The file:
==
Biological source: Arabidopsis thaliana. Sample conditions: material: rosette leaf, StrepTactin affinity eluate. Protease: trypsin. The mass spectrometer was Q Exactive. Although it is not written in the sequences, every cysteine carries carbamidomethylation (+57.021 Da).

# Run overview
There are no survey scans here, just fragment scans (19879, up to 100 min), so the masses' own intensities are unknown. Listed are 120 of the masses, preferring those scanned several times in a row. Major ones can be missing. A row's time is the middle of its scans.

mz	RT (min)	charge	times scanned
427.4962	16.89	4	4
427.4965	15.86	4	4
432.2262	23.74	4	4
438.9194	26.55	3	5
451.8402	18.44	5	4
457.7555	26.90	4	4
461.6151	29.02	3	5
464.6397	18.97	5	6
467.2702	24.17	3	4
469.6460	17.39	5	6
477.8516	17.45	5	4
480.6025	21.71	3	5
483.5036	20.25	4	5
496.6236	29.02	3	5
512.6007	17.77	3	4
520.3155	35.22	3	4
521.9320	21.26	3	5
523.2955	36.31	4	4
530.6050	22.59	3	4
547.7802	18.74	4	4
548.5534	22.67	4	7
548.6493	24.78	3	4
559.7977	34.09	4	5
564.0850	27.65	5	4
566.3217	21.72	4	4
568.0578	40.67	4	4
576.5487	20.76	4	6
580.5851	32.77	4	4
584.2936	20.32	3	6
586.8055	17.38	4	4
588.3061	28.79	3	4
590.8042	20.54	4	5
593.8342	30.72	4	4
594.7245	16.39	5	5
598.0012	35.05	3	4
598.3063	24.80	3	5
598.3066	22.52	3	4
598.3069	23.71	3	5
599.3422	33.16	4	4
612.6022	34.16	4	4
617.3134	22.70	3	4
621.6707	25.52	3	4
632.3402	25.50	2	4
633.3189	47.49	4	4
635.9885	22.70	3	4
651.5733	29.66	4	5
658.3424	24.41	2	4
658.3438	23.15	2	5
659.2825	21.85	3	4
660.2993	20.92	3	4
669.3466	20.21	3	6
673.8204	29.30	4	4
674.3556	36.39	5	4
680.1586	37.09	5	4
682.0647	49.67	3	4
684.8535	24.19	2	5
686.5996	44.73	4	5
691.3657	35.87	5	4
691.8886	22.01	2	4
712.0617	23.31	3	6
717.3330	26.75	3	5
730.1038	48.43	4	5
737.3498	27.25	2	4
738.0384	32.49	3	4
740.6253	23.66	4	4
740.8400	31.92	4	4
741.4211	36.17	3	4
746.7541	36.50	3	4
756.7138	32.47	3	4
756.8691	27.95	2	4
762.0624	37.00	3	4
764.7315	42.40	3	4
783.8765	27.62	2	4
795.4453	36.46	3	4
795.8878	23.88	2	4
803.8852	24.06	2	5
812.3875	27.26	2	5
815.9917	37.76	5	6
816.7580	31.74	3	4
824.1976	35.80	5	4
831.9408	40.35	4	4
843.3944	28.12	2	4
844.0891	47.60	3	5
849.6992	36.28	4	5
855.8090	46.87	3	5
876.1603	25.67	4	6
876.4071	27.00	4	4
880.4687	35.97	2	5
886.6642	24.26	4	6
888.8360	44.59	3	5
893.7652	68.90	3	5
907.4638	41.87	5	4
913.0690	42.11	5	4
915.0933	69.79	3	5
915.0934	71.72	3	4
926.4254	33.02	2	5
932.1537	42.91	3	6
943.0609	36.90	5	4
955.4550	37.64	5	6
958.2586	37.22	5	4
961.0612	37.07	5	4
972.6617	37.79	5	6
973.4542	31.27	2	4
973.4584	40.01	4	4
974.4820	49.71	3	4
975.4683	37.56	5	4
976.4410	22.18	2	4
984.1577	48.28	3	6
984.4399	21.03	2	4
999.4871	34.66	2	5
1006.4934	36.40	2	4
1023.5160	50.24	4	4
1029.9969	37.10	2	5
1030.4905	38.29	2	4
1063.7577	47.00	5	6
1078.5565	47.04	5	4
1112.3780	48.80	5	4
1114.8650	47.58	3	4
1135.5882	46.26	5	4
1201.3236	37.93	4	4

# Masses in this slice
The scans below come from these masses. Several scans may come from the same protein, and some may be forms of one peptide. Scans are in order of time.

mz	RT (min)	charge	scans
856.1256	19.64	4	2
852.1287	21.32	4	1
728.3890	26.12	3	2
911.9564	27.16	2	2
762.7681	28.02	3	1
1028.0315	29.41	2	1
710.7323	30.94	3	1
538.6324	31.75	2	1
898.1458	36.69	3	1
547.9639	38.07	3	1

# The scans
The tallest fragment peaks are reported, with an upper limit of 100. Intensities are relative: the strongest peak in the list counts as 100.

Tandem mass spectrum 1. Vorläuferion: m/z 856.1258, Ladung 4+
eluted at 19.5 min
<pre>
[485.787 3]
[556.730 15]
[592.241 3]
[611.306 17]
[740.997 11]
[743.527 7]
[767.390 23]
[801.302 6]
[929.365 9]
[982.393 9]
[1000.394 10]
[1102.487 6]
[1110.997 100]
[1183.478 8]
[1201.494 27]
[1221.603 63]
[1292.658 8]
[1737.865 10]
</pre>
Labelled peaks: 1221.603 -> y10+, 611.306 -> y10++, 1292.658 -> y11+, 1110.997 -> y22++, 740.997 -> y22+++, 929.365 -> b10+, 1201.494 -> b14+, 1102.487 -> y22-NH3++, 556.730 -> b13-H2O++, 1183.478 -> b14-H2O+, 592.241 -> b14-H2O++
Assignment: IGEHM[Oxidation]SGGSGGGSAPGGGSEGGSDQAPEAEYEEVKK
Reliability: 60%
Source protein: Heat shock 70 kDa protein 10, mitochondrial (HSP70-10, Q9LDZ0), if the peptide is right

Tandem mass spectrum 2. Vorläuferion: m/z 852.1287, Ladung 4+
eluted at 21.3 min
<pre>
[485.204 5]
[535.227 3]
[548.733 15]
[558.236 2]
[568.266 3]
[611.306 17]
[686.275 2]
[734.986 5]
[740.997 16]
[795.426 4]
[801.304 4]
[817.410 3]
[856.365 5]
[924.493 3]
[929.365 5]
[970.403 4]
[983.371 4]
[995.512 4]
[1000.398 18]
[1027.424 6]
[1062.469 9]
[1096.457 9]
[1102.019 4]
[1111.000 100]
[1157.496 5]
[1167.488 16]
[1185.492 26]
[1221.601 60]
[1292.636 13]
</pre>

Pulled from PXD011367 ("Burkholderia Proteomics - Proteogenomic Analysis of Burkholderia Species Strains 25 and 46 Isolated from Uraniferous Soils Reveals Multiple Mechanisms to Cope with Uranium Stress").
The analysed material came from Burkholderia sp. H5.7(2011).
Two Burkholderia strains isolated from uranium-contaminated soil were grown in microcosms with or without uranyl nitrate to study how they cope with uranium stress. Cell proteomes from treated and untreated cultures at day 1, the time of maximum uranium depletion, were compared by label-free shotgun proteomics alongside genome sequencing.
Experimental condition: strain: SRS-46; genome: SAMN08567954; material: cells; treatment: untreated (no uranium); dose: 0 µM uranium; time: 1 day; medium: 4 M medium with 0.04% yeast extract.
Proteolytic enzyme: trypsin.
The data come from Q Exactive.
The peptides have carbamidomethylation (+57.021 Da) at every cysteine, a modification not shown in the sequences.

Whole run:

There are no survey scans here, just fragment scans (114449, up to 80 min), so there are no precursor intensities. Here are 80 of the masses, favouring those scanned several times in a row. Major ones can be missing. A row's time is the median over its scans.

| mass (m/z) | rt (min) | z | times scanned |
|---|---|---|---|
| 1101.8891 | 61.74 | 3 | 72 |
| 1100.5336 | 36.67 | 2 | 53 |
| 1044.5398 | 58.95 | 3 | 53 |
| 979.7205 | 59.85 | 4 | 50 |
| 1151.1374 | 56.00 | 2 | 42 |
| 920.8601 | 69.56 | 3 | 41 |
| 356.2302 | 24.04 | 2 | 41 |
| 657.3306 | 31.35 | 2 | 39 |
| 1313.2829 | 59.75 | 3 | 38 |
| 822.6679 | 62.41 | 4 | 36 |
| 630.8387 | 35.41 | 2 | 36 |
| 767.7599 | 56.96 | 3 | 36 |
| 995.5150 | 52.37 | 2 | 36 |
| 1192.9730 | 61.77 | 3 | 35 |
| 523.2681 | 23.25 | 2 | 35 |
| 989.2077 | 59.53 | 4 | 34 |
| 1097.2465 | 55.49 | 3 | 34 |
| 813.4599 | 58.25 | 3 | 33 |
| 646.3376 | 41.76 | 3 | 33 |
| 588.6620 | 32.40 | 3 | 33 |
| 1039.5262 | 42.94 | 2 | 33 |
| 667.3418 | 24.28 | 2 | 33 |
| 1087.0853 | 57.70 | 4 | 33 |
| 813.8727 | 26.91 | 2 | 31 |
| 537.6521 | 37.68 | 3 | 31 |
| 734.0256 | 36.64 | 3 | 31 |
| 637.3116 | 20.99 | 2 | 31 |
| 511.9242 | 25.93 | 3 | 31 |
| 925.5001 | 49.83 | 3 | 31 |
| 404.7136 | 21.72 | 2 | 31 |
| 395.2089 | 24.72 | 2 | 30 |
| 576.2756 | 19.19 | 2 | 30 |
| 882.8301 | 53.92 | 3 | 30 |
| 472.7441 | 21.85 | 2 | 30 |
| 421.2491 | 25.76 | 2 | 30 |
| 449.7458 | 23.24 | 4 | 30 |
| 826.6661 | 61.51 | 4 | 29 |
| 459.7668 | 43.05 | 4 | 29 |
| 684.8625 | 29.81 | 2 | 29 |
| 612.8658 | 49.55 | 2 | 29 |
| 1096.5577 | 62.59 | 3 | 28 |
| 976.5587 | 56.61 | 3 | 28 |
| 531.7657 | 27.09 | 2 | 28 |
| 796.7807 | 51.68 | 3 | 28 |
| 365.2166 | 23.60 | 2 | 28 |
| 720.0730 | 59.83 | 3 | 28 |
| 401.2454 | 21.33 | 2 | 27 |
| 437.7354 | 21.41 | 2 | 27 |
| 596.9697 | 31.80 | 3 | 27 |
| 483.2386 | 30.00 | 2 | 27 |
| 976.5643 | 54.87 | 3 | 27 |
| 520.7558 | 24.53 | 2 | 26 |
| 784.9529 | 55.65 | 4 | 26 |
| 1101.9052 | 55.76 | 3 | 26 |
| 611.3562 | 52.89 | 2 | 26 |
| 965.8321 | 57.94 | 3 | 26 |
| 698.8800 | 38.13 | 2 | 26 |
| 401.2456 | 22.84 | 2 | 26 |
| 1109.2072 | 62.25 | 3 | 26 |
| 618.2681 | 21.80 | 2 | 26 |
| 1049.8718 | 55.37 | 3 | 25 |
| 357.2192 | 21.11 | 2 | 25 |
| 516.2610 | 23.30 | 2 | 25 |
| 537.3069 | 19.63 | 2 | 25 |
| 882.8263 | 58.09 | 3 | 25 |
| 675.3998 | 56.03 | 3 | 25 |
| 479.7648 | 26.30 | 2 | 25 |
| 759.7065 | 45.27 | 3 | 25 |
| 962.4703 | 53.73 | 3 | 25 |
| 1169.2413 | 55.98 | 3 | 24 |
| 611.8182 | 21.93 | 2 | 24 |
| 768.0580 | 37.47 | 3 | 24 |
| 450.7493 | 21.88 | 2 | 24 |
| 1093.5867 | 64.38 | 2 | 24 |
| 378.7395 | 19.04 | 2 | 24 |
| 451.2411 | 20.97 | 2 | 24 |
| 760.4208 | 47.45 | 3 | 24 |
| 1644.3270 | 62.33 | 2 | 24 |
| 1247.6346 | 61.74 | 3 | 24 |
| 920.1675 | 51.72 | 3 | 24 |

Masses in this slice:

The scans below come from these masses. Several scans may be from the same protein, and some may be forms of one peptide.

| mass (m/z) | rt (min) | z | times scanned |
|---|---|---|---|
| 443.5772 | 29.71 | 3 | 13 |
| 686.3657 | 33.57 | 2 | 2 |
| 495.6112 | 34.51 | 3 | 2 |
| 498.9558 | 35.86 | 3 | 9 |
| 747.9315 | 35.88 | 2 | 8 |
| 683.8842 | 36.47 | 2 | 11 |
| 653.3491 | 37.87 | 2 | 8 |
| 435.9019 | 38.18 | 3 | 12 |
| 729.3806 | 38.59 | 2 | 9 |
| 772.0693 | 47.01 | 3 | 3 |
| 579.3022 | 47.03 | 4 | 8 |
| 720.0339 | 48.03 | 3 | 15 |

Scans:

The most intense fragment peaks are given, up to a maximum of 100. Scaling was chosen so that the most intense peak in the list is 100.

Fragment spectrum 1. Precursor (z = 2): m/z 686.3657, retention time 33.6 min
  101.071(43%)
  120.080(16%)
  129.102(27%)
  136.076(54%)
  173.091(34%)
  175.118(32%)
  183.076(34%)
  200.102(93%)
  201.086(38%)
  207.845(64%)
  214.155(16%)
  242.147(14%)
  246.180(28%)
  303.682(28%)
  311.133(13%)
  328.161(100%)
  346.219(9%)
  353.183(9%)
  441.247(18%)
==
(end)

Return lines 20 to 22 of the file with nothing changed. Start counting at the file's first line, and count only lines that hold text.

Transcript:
520.3155	35.22	3	4
521.9320	21.26	3	5
523.2955	36.31	4	4